Instagram Introduces Video to “Capture the World’s Moments”

The new 15-second video feature unveiled by Instagram last month has had its share of controversy. Some have worried that video will make the once-serene social network a little too “loud.” Others have lamented how video has a tendency to make our lives appear less picturesque.

Despite this, social marketers have generally welcomed the service. Those of us who work to generate attractive, new media content on a shoestring budget now have a great new option. Producing (relatively) high-quality video is as easy as: shoot, filter and share. Plus, the many nonprofits who are already active on Facebook will have an easier time integrating Instagram’s video service. It’s part of a platform they already use and know.

Since launching the service, Instagram has revised its mission statement to: “Capturing and sharing the world’s moments.” And some service organizations have made it their business to become a part of that world.

The website has pulled together this great compilation of nonprofits who started using Instagram video right out of the gate. We particularly liked the selections from Charity:Water and UNICEF USA.

If you’d like to start using Instagram video for social good, there’s no time like the present. As part of our Discover the Forest campaign we’ve launched a contest with the U.S. Forest Service and the Smurfs to help encourage kids to spend more time outdoors.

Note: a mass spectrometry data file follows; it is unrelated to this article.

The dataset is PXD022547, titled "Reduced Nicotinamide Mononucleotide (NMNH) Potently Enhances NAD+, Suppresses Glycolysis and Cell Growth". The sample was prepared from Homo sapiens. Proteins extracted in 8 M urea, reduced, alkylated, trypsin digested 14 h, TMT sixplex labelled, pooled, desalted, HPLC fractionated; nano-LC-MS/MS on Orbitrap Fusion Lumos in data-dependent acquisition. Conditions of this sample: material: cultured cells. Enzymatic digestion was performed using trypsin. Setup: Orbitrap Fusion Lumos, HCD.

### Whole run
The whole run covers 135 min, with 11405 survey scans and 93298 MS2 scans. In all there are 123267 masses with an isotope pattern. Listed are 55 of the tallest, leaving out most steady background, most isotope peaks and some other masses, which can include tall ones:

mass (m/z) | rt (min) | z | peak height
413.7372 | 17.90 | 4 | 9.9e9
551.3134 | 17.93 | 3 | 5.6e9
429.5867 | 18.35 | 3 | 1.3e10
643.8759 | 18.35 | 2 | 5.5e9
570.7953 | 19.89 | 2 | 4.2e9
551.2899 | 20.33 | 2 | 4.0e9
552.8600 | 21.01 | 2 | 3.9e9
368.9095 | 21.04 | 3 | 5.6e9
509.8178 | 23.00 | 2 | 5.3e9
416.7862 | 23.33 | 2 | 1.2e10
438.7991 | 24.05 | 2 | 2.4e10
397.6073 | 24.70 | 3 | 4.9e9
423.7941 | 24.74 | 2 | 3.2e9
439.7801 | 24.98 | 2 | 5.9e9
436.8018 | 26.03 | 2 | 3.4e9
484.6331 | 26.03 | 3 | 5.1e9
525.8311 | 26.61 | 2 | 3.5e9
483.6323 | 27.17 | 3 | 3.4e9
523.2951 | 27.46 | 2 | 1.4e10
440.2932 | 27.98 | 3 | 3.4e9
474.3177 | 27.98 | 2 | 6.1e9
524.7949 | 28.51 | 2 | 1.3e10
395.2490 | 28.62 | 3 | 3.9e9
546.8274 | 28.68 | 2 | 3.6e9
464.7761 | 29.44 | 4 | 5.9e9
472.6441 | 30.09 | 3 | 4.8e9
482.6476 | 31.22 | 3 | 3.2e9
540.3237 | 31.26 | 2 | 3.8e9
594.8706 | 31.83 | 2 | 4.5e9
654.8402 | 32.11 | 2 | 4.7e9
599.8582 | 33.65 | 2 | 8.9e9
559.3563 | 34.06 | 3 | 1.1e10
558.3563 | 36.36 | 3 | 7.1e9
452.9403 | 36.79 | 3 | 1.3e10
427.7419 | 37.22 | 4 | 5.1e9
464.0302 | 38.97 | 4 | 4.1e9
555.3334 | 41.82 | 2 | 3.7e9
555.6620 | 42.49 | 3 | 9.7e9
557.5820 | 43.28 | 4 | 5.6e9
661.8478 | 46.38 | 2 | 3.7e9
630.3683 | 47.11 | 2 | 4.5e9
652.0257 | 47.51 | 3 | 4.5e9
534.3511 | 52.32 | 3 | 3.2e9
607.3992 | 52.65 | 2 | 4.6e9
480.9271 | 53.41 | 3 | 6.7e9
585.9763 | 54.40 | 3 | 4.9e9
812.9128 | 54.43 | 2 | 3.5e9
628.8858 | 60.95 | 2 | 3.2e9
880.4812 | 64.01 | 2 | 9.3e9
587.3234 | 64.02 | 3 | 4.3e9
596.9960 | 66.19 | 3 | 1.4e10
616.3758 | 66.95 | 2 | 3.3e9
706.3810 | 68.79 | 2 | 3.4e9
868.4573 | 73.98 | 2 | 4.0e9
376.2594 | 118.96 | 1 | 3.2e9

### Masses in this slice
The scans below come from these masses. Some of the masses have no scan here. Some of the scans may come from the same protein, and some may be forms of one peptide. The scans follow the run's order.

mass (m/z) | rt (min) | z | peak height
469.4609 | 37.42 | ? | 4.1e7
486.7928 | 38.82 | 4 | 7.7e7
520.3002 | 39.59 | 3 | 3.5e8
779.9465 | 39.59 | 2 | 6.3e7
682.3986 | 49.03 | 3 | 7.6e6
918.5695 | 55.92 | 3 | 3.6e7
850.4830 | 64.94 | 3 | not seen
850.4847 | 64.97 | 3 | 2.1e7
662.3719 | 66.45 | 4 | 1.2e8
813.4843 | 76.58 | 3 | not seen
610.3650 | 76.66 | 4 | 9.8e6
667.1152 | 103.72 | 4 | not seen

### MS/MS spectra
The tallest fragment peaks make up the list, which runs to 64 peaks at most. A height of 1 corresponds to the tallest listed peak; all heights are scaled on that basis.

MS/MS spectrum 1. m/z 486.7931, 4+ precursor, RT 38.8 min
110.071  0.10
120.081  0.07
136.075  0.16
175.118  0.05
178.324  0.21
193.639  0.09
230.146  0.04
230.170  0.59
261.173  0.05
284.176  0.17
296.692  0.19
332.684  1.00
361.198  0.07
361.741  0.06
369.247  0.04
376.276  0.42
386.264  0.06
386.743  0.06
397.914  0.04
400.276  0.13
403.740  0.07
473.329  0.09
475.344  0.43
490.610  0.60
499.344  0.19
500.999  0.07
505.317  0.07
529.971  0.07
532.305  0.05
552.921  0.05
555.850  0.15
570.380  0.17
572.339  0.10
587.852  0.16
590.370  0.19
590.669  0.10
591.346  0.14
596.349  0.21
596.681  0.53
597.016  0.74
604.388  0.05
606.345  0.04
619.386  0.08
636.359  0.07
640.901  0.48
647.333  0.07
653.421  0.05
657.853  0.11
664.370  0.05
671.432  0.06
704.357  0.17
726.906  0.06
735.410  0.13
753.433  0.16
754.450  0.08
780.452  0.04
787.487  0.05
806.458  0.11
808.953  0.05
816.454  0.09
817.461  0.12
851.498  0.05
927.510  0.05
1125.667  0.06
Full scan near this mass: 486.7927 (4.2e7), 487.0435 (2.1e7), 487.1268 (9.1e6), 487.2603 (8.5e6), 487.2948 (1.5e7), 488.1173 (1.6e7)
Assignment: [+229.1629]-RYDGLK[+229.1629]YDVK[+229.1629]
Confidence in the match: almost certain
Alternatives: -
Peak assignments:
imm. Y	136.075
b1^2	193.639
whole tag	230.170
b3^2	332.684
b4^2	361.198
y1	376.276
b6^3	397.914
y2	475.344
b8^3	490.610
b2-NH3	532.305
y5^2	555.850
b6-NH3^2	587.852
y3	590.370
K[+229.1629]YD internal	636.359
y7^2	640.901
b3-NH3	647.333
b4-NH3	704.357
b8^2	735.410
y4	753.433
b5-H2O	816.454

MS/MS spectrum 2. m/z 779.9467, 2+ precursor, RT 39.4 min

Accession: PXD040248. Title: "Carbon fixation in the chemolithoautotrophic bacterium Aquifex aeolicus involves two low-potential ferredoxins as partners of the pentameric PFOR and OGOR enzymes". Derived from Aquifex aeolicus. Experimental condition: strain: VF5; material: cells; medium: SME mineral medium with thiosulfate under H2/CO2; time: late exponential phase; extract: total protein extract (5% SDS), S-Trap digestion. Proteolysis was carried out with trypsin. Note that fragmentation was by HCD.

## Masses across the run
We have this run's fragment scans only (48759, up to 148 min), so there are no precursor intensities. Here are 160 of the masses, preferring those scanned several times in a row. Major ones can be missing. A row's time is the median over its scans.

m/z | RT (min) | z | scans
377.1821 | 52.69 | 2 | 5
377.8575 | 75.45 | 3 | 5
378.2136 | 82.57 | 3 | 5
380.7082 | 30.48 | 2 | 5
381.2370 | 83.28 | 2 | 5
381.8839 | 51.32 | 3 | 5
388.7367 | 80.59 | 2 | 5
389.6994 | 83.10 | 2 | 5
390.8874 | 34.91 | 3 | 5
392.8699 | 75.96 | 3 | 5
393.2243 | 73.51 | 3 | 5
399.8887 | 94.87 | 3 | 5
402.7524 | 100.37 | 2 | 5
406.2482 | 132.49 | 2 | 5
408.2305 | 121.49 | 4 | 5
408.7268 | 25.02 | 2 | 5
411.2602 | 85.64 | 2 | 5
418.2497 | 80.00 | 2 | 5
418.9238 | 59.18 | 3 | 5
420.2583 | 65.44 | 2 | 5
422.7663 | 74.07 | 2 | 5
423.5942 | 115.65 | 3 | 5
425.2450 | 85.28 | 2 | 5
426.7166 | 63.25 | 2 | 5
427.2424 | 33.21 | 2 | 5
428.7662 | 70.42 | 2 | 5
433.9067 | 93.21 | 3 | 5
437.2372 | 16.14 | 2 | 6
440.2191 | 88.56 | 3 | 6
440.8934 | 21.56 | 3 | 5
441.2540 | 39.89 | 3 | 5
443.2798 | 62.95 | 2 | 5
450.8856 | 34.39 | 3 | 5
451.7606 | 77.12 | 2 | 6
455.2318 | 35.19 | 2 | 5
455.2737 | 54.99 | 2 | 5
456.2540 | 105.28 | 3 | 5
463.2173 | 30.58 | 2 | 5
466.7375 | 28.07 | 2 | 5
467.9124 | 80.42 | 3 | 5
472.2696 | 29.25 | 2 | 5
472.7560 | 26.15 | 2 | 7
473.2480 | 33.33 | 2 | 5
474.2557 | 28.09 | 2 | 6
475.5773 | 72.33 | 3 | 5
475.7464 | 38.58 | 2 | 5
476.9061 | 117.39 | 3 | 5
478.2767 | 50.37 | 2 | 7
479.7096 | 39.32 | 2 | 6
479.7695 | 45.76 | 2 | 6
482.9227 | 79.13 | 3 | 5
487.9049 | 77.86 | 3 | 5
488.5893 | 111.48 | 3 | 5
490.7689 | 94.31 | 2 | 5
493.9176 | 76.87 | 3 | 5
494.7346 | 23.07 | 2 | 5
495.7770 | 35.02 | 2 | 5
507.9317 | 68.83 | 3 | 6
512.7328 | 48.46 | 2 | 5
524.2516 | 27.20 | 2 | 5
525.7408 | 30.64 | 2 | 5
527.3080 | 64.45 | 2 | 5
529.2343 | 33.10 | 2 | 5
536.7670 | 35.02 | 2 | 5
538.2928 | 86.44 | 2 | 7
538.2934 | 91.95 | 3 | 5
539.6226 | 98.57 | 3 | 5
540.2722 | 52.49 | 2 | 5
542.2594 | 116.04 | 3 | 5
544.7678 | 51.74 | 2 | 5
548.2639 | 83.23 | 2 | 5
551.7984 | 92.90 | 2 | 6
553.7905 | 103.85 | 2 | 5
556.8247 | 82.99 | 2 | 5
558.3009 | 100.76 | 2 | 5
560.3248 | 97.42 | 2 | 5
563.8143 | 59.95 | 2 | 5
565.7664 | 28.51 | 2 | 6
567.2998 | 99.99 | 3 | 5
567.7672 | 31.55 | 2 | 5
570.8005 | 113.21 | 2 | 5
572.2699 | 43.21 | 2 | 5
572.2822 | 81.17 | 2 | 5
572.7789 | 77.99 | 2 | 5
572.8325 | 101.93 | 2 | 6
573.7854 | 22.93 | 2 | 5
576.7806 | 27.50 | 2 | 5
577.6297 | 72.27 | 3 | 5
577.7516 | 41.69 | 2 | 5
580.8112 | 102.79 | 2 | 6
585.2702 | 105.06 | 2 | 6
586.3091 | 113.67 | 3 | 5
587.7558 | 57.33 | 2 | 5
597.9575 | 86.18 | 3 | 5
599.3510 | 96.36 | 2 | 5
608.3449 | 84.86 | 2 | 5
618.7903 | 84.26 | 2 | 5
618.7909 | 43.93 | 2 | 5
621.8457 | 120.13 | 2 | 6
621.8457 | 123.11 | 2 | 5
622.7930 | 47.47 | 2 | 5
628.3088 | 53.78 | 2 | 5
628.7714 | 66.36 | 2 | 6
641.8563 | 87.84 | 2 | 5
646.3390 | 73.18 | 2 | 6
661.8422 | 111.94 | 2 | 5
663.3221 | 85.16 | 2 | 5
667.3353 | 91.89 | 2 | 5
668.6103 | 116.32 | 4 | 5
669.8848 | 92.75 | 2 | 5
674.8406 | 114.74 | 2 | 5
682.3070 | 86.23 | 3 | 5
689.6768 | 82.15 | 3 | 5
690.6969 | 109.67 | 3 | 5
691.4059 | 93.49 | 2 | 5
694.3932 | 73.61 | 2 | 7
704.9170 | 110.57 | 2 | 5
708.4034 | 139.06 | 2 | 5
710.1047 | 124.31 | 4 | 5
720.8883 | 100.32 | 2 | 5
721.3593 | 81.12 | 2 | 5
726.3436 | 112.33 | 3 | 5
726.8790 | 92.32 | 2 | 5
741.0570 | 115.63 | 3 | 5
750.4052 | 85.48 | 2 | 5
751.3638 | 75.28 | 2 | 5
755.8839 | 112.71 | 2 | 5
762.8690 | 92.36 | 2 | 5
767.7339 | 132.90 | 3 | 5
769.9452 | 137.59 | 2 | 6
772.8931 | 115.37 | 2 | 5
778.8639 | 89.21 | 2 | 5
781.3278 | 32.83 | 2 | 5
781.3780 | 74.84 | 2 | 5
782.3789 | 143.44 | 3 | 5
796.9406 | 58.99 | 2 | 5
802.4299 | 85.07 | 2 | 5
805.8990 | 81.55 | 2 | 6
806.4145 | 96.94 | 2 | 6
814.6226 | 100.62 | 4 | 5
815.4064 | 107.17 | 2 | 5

To enter, simply:

1. Follow @discovertheforest on Instagram
2. Take a pic or video that features something blue in nature
3. Share it with the hashtag #americathebluetiful

One winner will be selected to win a Smurfy prize pack each week between now and July 30. (For complete rules:


And now, we thought we’d throw our hat into the ring and release the very first video taken by the Ad Council on Instagram.

How do you think it compares with our video taken using the competitor service Vine?




Sacha Evans

About Sacha Evans

Sacha currently serves as a Media Relations Manager at the Ad Council. Previously she worked in communications at Orchestra of St. Luke’s, StoryCorps, NPR, and Harvard University’s Shorenstein Center on the Press, Politics, and Public Policy. In her spare time she sings in the Manhattan Choral Ensemble, volunteers at Big Brothers Big Sisters of New York City, and plays with her two cats. Find her on Google+ Twitter


Leave a Reply

Your email address will not be published. Required fields are marked *

You may use these HTML tags and attributes: <a href="" title=""> <abbr title=""> <acronym title=""> <b> <blockquote cite=""> <cite> <code> <del datetime=""> <em> <i> <q cite=""> <s> <strike> <strong>